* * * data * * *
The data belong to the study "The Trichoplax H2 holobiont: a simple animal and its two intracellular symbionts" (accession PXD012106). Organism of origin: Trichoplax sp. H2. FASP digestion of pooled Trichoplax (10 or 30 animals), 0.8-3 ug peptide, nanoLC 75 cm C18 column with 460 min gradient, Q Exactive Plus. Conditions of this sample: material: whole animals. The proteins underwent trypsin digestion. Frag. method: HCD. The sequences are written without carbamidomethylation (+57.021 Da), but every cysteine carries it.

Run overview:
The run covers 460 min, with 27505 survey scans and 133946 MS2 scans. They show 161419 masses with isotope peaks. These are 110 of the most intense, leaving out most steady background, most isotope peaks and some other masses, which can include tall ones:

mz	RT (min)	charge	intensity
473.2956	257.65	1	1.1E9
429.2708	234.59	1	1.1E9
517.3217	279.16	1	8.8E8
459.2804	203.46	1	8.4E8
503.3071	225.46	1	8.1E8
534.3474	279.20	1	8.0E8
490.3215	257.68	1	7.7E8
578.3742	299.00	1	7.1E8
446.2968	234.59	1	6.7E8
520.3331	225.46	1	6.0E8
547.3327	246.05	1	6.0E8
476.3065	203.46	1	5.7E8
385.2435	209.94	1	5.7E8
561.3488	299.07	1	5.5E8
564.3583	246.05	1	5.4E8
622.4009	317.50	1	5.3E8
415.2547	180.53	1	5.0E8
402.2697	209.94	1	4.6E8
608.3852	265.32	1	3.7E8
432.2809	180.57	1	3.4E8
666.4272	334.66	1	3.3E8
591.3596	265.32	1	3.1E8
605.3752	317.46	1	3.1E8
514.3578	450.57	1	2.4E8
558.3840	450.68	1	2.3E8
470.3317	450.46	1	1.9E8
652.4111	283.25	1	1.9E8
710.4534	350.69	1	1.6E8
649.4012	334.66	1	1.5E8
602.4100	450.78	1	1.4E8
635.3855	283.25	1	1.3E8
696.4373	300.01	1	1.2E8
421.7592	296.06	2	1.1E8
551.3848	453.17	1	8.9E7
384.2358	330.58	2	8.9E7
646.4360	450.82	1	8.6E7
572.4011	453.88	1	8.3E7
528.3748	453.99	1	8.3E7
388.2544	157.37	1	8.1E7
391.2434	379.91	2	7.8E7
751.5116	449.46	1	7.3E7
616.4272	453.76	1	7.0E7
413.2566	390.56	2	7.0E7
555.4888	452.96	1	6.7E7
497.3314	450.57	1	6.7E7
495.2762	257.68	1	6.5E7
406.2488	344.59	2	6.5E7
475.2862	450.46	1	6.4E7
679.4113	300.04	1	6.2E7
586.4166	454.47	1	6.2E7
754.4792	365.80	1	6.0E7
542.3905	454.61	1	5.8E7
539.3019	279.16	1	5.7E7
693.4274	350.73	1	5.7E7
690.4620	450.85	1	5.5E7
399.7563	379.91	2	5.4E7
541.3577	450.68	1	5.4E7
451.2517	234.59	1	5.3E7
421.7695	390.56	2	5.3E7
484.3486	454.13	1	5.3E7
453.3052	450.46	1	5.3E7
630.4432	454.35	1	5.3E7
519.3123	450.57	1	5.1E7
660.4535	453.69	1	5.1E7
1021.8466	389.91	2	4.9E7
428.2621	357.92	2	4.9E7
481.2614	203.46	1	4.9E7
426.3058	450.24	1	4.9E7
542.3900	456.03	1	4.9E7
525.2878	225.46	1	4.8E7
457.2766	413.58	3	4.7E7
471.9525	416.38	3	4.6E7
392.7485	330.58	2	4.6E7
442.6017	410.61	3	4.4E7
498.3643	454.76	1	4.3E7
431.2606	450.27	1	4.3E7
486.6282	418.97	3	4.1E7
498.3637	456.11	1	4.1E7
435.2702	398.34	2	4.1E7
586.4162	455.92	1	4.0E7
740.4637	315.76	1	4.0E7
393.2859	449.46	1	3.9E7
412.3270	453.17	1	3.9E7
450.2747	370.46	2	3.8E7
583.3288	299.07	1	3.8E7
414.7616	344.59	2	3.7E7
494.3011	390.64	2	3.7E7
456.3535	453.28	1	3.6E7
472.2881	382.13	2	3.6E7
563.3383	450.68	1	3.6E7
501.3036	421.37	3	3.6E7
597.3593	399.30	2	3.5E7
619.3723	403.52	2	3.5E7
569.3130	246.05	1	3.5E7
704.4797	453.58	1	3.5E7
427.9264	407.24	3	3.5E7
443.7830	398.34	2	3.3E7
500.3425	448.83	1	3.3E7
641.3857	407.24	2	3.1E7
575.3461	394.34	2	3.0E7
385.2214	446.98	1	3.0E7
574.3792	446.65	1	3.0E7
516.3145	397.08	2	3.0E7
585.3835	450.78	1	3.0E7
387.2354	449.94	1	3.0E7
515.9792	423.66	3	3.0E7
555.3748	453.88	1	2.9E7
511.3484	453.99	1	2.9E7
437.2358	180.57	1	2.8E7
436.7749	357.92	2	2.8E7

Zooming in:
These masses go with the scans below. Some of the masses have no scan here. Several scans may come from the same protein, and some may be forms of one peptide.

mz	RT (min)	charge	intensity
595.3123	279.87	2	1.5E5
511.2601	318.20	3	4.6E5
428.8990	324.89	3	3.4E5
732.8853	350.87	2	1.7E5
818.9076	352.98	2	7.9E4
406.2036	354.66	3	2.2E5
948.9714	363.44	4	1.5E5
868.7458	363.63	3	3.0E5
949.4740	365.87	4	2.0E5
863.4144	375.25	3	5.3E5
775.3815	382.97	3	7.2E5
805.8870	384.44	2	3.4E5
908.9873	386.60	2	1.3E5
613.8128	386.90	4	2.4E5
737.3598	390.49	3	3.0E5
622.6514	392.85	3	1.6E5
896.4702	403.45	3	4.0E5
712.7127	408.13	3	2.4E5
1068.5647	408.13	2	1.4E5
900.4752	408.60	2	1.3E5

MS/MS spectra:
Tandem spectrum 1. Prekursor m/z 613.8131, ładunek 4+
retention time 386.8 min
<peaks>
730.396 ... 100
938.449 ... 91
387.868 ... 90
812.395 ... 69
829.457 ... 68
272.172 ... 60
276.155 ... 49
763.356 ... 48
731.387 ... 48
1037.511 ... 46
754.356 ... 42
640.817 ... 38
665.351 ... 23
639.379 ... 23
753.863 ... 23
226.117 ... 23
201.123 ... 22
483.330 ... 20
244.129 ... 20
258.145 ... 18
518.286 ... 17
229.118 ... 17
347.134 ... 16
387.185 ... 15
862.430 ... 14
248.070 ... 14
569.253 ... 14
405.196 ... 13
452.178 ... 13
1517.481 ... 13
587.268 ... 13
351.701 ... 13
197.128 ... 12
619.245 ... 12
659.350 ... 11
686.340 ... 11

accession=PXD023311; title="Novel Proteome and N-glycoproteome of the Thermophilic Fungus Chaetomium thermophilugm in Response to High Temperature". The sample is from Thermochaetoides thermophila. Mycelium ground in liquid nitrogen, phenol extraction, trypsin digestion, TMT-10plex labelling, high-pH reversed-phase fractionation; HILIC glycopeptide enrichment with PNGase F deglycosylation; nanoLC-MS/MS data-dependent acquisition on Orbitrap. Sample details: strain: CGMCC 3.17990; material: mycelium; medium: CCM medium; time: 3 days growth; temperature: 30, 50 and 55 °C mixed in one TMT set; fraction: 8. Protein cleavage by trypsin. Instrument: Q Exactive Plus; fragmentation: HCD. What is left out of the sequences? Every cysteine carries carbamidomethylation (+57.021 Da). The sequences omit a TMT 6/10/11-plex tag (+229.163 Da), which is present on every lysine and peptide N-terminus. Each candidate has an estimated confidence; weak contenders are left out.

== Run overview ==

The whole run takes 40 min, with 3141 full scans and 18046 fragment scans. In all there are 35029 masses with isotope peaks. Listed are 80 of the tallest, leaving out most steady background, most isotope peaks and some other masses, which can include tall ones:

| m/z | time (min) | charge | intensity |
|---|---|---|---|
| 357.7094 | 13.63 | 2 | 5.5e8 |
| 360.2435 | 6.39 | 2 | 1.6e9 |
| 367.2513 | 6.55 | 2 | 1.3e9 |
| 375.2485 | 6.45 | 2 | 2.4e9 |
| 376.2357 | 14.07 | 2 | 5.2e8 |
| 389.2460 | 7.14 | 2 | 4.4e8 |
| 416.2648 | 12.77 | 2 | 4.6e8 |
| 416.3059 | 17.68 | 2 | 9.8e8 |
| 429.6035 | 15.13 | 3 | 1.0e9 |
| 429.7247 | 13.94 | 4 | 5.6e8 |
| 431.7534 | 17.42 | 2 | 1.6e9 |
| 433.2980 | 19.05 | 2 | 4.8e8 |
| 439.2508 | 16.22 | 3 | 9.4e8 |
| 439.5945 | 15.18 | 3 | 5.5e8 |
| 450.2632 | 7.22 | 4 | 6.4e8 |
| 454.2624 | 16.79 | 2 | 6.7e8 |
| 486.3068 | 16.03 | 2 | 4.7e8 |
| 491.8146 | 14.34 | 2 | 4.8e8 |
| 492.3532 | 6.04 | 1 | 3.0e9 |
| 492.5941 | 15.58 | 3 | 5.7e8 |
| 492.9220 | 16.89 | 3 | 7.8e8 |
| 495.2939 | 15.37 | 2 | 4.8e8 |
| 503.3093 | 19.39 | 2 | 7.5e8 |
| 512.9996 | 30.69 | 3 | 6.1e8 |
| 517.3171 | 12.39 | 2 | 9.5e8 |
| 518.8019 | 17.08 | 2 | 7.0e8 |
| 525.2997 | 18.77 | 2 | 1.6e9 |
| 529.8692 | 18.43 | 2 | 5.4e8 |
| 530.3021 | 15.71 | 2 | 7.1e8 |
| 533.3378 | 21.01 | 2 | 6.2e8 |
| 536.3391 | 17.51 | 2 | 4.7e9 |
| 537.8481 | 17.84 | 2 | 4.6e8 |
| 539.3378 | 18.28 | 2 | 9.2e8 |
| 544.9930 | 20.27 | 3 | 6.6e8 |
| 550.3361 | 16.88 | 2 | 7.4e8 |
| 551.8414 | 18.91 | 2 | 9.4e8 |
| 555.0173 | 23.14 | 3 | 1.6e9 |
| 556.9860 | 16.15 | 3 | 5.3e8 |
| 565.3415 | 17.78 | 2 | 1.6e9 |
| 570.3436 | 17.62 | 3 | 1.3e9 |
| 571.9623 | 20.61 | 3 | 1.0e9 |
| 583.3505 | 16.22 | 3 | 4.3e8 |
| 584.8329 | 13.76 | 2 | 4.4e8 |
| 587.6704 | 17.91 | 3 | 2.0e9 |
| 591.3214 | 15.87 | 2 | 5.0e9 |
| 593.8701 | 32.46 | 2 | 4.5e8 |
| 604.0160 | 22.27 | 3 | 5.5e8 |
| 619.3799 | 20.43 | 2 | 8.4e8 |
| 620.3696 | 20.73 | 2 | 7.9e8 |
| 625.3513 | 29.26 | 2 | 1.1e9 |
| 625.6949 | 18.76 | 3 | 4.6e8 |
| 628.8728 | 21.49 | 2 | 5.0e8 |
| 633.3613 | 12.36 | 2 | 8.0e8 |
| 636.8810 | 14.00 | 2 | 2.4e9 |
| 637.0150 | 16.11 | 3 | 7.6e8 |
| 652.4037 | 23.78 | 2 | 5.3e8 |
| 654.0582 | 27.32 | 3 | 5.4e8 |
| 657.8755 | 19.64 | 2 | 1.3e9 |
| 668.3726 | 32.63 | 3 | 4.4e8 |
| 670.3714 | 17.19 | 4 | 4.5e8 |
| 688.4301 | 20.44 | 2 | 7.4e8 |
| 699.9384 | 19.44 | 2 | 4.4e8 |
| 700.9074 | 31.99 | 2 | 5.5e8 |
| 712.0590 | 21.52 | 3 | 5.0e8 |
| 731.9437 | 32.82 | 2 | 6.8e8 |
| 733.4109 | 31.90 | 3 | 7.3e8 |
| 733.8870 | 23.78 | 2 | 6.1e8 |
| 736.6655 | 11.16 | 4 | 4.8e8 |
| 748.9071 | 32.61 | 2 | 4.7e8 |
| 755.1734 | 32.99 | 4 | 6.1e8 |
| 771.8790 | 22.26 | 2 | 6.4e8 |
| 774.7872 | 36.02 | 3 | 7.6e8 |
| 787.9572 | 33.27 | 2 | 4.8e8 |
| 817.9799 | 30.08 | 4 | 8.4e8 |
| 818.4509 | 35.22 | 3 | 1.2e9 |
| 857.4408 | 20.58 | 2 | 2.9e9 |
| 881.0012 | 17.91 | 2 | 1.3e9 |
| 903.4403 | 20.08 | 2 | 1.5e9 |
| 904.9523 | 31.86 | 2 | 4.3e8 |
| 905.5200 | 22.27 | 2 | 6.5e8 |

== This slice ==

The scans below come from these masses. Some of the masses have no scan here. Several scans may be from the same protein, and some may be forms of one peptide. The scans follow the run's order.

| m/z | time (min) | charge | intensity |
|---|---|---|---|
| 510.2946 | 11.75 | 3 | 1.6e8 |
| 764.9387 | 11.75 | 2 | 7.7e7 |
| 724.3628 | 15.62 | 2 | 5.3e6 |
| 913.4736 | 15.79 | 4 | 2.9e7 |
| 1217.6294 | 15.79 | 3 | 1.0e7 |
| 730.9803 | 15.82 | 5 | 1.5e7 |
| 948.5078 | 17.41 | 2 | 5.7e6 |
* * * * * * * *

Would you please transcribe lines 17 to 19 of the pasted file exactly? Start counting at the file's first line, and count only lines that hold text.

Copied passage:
385.2435	209.94	1	5.7E8
561.3488	299.07	1	5.5E8
564.3583	246.05	1	5.4E8